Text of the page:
This lesson is intended to help you understand that an individual’s genetic makeup combines with environmental factors such as nutrition, access to healthcare, and social experience to shape his or her experience of disease. An important point the lesson conveys is that incidence of disease is not correlated with skin color (“race”).
Science Bulletins: Genes and Health—Moving Beyond Race
1. “When we use words like ‘black,’ ‘white,’ or ‘race,’ we are not being scientific. We are not being clear. We are looking at the color of their skin instead of their biology.” (0:05, Charles N. Rotimi, Ph.D., the director of the Center for Research on Genetics and Global Health)
2. “Human genetic variation is the result of groups that have lived isolated from each other for a very long time.” (2:26, Dr. Rotimi)
3. “We use ancestry right now because it gives us a clue as to where to find the gene that’s involved in the pathogenesis of asthma … When we know those specific genes, we can genetically test each individual and determine what their risk factor is at a given region of the genome, and forget about those notions of race and ethnicity.” (5:25, Esteban Gonzáles Bouchard, M.D., Physician Scientist, Center for Genes, Environments & Health, University of California–San Francisco)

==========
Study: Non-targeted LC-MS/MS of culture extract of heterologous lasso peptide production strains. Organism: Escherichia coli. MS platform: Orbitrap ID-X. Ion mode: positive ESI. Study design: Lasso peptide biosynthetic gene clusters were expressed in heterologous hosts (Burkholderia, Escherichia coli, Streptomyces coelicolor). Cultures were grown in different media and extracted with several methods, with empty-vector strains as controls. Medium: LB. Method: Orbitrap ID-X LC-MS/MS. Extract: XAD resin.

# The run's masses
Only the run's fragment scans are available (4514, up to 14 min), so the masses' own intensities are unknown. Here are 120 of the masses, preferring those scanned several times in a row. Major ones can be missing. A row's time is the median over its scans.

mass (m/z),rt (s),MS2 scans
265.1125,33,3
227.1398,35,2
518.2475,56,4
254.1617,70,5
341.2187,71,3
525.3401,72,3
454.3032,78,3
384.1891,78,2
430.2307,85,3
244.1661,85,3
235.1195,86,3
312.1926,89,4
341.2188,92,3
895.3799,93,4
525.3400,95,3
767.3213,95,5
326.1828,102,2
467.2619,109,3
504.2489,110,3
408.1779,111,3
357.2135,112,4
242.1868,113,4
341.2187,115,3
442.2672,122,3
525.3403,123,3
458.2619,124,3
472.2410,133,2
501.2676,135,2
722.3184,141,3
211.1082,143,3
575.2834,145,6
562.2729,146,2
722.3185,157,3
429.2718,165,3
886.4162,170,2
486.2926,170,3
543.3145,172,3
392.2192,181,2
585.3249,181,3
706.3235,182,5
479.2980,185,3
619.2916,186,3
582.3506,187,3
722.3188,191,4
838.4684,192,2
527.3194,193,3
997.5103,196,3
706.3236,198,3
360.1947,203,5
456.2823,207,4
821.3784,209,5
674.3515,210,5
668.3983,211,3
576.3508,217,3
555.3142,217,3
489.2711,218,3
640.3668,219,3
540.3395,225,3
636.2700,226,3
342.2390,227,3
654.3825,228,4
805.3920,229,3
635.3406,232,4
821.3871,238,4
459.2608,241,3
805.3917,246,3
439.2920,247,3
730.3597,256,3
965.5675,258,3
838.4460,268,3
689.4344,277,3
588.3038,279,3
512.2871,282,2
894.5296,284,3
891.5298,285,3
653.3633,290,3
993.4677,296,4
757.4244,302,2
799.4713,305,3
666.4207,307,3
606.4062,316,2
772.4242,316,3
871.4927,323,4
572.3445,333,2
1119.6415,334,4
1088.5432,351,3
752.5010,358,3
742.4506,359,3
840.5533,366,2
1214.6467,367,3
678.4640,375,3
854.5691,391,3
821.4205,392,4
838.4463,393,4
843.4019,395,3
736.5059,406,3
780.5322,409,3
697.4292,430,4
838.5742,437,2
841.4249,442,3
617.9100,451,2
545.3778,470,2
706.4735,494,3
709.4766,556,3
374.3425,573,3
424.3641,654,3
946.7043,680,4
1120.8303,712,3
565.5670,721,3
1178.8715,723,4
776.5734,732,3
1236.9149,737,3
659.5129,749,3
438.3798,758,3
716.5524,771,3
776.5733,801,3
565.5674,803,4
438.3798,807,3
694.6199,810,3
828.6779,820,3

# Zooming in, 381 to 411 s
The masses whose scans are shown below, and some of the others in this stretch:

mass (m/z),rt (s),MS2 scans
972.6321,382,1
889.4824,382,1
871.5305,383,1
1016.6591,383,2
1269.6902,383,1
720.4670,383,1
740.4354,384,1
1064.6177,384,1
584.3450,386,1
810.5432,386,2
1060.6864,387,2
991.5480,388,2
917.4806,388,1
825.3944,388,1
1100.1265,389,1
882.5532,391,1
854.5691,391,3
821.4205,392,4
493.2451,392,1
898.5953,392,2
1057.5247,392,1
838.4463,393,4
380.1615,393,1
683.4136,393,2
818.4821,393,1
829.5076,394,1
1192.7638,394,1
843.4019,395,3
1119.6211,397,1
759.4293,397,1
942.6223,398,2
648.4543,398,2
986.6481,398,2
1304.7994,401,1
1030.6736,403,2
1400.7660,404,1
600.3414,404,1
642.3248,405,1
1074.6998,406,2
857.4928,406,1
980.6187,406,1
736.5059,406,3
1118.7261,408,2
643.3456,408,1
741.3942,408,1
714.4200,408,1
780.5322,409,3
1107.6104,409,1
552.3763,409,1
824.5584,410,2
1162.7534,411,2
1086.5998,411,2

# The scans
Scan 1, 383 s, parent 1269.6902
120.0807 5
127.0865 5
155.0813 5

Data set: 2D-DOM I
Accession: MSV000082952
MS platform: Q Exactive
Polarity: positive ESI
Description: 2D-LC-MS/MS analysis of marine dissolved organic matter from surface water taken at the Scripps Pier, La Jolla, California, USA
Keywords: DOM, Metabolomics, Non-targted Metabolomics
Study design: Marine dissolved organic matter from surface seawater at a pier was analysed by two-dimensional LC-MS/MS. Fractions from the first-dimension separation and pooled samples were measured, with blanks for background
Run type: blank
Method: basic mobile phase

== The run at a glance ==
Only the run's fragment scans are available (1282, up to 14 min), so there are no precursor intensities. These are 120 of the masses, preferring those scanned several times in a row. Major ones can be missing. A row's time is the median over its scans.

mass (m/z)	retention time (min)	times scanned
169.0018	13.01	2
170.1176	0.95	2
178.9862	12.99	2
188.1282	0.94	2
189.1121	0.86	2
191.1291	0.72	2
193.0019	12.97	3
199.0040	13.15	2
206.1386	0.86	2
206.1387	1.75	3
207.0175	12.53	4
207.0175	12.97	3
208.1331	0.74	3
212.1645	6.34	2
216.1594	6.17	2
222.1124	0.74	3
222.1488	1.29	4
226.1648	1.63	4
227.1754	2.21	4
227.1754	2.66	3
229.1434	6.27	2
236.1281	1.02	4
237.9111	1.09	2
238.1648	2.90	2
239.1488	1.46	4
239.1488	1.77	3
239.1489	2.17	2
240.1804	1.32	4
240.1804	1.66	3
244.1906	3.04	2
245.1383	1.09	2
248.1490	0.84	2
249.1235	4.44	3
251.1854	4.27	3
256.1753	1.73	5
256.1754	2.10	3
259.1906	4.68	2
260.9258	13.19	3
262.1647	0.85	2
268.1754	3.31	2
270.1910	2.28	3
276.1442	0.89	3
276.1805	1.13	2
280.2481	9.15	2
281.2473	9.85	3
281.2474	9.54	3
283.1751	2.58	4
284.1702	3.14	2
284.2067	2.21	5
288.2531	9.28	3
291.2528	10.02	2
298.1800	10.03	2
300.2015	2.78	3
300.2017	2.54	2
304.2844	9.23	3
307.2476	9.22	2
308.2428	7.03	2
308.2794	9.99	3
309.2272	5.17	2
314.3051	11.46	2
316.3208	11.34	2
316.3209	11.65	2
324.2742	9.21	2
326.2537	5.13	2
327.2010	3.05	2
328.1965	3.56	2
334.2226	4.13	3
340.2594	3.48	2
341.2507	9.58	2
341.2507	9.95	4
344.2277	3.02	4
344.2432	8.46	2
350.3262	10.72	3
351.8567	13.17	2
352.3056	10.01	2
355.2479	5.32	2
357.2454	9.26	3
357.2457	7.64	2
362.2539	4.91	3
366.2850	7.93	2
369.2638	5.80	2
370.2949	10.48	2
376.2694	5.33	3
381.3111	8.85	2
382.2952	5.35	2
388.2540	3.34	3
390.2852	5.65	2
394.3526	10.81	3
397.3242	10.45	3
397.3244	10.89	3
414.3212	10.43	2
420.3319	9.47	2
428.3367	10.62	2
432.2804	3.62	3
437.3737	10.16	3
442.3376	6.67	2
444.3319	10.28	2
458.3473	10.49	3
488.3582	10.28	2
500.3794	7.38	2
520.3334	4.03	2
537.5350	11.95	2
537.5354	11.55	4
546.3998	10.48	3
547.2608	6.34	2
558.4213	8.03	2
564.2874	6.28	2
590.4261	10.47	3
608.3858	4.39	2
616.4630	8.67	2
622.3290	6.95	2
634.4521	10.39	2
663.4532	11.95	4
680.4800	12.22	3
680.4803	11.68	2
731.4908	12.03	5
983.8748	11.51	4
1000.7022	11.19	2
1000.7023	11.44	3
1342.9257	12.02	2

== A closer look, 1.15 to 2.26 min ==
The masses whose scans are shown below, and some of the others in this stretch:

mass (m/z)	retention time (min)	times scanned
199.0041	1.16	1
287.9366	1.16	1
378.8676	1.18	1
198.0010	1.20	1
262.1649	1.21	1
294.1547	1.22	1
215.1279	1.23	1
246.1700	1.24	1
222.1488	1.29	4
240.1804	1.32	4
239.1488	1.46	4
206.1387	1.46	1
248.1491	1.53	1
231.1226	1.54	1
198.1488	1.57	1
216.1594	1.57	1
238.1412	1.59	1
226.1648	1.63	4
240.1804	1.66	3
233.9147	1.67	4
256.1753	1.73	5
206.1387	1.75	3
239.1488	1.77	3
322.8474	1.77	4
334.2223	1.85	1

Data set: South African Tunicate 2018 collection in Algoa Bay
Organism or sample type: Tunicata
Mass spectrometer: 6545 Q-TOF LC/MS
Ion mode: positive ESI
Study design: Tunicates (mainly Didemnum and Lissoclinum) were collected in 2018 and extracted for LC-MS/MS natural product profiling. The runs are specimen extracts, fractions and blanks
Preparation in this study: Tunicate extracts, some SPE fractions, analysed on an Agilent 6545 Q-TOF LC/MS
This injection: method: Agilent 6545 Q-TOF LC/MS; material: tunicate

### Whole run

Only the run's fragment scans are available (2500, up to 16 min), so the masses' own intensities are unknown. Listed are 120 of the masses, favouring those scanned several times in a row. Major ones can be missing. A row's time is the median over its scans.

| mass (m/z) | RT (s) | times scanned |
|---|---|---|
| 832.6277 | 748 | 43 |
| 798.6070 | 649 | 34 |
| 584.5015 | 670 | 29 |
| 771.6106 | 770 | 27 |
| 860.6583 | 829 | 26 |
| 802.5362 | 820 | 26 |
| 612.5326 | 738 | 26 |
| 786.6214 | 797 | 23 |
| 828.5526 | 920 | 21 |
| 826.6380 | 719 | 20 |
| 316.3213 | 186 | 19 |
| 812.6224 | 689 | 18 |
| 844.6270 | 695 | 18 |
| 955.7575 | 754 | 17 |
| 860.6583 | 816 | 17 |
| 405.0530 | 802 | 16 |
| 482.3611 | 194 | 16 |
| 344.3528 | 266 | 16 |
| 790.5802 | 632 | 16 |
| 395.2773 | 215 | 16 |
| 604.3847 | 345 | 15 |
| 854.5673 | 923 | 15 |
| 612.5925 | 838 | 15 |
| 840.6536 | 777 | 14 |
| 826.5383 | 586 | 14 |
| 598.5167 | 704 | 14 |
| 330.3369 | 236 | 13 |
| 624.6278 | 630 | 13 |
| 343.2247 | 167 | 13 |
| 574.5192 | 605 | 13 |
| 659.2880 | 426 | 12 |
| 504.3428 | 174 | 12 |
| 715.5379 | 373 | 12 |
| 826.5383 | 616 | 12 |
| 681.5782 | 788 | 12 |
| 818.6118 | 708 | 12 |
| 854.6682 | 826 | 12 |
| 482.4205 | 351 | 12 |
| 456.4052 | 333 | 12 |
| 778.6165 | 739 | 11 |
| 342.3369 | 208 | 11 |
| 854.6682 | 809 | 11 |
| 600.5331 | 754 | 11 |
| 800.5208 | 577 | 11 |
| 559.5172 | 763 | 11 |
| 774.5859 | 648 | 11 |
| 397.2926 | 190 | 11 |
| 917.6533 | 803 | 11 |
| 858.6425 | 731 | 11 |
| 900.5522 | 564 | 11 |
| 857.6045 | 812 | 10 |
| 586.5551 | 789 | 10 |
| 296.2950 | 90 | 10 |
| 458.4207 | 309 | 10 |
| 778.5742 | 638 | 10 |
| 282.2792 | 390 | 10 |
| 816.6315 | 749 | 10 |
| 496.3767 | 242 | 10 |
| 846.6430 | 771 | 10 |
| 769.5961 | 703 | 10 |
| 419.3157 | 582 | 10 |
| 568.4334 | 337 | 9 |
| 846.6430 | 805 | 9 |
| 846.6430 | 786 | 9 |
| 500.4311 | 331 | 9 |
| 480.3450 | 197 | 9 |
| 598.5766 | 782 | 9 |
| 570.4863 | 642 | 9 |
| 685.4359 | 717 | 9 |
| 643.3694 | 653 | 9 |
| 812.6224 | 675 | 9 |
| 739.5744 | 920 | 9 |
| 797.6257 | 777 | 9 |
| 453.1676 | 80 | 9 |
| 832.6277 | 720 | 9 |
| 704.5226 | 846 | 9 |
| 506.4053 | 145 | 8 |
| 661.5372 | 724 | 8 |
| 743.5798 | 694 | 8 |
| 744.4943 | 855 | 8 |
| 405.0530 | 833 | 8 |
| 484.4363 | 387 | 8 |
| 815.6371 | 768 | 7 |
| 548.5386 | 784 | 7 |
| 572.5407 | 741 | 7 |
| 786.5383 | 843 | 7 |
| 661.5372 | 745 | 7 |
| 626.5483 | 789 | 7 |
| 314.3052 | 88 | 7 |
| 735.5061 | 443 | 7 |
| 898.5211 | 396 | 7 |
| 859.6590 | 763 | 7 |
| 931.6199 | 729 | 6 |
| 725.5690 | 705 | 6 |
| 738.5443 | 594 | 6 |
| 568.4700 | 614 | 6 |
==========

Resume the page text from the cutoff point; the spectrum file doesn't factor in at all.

4. “Asian, European, African, Hispanic—those are all short-hands that will go away with time. When we actually know what genes individuals carry, then we can look at the whole genome in a systematic manner and see if we will find things that may be related to disease or health. And once we are able to do that, then race is completely irrelevant.” (5:59, Dr. Rotimi)
1. Describe the effects of each disease.
2. Describe how genes may contribute to the development of each disease.
3. Provide an example of how development of the disease can be ameliorated through environmental interventions.
4. Explain any links between these diseases and a person’s skin color.